The date is April 17, 1973. The location is The Philips Ranch, near Frisco, Texas. A bright, sorrel colt made his entrance into the world. He was sired by Rocket Wrangler and his dam was a King Ranch Thoroughbred known as Find A Buyer. This colt was a grandson of Three Bars and Go Man Go, so his pedigree was already very impressive. From the moment he was born, B.F. Philips knew he was special. When the colt first stood up, Philips went back into his house and told his wife, "The best horse ever born on the place just hit the ground." This stud colt was beautiful. He was sorrel, but had the perfect conformation, even as a new born. Philips knew he had potential. The horse was named Dash For Cash. They called him Dash for short.
Dash was not a forgettable horse. Even as a baby, he carried himself in such a professional way. Philips recalls watching him in the pasture with the other colts. He was never aggressive or pushy, but he was always in the lead. You could just tell he was the best colt. When he became a yearling, he was put into a training program. He excelled at whatever they put him up against. He was smart and very athletic. Dash definitely had some wheels. He was very, very fast. With that in mind, he began his riding career on the racetrack.
In 1975, Dash was entered into his first race. He was a two year old, but that didn't phase him. He was entered into a 300 Yard Trial for The $45,128 Lubbock Downs Spring Futurity. He won easily by 2 1/4 lengths, clocking the third fastest time at a 15:95. The sorrel horse got people's attention at this race. Bubba Cascio became the jockey for Dash. During the race, Dash was up against some really tough horses. He immediately charged to the front of the line when the gates opened up. He left the third place horse behind with daylight showing and held off second place by a head. Dash cruised under the wire in 15:59, picking up a speed index of 101. He also set a track record that stood until 1984. Dash also won $20,307. This was one of the many jaw dropping races that Dash For Cash ran in. At the end of his racing career, he earned a speed index of 114.
Bubba Cascio was the only trainer the horse had ever had. Cascio would go on to say, “He has a good disposition and his attitude reflected his ability as a competitor. He loved to race and to be in the fray. He was blessed with great speed, and his stride measured 34 to 36 feet when he was going full speed. But his biggest asset was probably his real good, level mind. Because of it he made few mistakes on the track.”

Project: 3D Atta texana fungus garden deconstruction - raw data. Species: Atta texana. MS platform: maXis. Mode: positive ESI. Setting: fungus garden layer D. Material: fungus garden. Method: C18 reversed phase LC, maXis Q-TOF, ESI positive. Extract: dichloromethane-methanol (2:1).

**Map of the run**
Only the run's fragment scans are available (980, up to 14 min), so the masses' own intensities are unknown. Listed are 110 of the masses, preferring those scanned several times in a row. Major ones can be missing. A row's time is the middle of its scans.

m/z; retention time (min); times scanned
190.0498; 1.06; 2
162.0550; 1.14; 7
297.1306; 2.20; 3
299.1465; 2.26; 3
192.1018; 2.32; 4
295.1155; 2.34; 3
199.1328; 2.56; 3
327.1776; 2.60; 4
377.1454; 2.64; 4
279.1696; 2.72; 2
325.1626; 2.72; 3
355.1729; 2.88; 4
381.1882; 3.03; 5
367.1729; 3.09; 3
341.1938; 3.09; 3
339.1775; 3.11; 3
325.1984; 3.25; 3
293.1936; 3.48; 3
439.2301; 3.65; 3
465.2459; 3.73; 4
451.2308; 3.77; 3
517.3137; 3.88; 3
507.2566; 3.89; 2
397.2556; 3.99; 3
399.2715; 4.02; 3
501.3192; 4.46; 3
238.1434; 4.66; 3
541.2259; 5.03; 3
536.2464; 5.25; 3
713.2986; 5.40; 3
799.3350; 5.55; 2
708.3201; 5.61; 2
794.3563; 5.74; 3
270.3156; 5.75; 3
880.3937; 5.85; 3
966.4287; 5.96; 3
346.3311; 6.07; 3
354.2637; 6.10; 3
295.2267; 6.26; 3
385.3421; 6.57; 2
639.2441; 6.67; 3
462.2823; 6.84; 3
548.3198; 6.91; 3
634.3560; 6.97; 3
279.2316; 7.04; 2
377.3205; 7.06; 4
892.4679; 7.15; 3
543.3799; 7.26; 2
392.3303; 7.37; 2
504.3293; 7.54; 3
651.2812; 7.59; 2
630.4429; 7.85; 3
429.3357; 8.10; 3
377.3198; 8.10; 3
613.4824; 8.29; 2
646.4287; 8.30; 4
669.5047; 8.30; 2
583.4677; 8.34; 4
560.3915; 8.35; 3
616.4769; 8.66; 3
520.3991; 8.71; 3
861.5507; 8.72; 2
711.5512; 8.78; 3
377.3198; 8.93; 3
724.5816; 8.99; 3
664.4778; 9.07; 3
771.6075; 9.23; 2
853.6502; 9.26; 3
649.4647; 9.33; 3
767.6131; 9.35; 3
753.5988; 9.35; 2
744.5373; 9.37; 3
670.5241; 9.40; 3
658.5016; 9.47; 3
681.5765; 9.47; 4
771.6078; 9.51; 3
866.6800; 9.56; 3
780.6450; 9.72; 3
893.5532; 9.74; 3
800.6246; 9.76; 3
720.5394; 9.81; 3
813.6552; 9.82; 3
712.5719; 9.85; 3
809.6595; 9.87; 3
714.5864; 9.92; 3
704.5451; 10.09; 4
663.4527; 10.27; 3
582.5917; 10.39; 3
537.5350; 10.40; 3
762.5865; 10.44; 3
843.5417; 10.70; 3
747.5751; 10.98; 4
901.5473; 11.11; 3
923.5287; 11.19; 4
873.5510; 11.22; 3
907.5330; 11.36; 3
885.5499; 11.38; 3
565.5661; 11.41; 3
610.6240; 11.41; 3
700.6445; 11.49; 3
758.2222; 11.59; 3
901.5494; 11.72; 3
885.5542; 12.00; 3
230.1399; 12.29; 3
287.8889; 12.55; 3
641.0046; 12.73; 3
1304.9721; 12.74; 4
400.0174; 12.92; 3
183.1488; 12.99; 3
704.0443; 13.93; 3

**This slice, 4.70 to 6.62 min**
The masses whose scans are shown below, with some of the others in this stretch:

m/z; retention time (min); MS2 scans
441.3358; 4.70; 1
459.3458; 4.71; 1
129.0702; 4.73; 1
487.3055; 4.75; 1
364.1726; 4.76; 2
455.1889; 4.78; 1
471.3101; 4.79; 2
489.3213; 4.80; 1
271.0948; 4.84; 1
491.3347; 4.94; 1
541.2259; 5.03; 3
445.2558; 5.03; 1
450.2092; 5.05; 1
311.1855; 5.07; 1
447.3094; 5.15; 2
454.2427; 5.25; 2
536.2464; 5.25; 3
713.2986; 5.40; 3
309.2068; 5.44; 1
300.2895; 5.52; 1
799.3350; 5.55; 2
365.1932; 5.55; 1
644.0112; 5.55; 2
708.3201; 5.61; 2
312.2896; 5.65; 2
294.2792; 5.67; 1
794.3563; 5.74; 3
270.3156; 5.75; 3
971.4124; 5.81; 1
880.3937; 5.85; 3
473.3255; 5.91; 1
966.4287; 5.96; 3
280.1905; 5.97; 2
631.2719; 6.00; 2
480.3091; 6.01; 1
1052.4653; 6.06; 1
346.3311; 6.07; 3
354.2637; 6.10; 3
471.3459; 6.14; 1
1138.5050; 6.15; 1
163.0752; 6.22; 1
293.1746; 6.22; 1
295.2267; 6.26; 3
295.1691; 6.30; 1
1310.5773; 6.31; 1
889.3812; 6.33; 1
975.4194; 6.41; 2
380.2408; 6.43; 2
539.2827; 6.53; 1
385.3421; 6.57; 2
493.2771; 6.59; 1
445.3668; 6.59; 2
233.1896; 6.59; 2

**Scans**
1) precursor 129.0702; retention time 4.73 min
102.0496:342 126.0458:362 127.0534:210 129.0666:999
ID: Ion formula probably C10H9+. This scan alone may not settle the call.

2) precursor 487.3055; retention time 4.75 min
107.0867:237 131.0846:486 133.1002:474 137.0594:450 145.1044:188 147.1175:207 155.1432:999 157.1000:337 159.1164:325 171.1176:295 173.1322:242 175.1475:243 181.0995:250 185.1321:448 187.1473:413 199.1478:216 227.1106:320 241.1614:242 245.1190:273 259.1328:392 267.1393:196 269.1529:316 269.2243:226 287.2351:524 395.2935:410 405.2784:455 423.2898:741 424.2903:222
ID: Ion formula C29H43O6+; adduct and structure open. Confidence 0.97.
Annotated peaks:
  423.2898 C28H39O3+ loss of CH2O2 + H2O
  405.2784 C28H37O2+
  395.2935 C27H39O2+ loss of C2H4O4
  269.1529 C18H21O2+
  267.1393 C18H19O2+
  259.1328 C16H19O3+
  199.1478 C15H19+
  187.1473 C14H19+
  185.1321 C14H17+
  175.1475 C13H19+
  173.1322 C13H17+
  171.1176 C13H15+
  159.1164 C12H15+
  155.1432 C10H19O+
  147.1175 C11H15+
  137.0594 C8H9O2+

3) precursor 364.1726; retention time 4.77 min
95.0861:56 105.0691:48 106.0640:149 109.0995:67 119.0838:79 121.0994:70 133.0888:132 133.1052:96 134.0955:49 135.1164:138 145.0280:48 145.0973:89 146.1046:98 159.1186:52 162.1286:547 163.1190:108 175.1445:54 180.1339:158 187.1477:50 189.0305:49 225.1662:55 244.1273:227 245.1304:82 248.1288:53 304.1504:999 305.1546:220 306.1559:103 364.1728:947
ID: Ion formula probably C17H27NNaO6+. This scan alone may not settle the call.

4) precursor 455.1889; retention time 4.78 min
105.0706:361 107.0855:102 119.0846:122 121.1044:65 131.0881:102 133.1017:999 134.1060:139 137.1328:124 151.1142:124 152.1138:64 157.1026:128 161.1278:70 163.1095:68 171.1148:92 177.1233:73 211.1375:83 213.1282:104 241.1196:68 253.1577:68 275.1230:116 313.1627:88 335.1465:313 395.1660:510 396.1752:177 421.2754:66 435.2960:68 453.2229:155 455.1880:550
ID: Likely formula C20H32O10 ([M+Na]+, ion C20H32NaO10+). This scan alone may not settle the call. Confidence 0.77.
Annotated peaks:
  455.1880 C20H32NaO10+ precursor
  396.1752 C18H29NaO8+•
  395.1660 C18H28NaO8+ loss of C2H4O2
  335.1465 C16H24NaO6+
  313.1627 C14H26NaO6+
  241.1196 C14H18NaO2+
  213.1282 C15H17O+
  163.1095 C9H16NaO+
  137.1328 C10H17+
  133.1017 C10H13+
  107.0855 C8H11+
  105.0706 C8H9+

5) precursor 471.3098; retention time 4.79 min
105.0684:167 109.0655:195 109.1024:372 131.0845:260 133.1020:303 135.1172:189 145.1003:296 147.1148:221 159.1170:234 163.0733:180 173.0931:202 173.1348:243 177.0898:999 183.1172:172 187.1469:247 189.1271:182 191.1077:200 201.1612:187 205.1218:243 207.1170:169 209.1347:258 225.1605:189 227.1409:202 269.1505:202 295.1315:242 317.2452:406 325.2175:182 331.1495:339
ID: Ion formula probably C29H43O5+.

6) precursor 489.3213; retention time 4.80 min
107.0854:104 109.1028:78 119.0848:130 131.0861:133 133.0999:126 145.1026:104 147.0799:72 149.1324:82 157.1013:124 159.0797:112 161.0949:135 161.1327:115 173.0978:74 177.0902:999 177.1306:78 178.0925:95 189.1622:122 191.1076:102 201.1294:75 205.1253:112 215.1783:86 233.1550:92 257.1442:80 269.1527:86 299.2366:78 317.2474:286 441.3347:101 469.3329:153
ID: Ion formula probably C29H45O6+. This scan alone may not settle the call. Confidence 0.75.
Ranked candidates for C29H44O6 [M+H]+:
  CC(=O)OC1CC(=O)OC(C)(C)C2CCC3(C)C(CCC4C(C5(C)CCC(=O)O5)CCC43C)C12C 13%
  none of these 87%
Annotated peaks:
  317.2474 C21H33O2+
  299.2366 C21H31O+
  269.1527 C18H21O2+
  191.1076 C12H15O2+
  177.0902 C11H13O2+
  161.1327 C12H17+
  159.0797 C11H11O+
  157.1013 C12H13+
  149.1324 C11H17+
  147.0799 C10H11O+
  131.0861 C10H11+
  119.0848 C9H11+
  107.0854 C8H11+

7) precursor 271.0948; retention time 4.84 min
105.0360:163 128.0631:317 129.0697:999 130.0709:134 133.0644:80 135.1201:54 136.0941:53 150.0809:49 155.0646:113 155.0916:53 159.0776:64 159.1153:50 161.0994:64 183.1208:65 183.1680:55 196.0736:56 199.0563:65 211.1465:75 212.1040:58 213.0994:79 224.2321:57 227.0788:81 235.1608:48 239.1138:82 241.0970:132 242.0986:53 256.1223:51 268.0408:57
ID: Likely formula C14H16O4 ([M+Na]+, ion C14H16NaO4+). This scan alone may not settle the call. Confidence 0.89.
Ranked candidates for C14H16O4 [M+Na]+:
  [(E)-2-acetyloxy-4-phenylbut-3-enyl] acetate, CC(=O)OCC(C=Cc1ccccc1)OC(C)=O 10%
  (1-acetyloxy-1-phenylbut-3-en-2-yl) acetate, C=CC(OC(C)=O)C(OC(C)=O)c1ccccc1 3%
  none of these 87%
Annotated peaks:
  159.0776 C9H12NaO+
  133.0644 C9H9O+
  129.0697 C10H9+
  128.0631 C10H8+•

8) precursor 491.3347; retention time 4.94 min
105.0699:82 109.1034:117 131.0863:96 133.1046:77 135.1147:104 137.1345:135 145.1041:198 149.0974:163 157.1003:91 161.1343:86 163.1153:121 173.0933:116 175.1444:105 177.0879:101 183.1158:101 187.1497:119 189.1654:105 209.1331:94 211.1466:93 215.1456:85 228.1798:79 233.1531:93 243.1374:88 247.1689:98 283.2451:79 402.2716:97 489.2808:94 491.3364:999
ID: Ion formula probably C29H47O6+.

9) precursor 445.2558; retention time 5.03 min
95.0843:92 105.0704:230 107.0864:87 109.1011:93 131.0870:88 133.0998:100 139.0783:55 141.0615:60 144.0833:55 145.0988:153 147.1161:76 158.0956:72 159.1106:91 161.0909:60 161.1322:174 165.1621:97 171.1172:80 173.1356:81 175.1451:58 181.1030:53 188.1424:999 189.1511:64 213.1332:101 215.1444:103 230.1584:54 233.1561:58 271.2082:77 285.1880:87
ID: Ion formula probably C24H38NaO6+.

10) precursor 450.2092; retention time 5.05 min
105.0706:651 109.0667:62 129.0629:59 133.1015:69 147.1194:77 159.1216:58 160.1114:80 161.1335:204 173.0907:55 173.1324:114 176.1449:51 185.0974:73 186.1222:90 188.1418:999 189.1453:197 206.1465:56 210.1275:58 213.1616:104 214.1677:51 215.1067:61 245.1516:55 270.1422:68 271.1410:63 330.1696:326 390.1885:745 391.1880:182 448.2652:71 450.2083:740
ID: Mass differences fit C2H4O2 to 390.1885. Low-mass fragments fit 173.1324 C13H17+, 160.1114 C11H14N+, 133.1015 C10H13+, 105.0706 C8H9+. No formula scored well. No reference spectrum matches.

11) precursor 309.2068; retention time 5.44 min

Dash For Cash defined Quarter Horse racing from day one. He had a dual career as a racehorse and a sire. Dash ran 25 races in three years, finishing first with space left between him and the other horses. He only finished second place a total of 3 times. He would go on to earn a total of $507,688. This was before Quarter Horses were earning million dollar purses. Dash was also the first horse to have consecutive victories in The Champion of Champions in 1976-1977. He was a prestigious sire who bred many mares. Ironically, many fillies that he met at the racetrack, later met him in the breeding barn. He was very intelligent, versatile, and had many skills that he passed onto his offspring.
From 1,069 starters in 19 crops to race, Dash sired 751 winners, 135 stake winners, 880 Registers of Merit earners, 112 Superior earners, and 16 World Champions. They all earned a total amount of $37,386,838. Even though Dash For Cash dominated on the race track, he was also a really talented cow horse. He sired cow horses that would go on to be National Cutting Horse Association World Champions. He sired around 15 point earners, an AQHA Reserve Champion and a World Champion. His offspring has won a total of $128,858 in National Cutting Horse Association Events. Many Ranches like The 6666's Ranch, even use them as working horses.
Dash For Cash took the racing world by storm and will forever be known as a legendary horse. As he got older, he ended up living out his life at The 6666's Ranch. The Ranch was located in Texas. Sadly, he had to be put down due to complications of Equine Protozoal Myeloencephalitis (EPM). This was in May 1996 and he was 23 years old. Dash was cremated and his ashes were buried at the foot of a life size statue of him, which stands at the AQHA Horse Hall of Fame and Museum. He was inducted into the AQHA Horse Hall of Fame in 1997.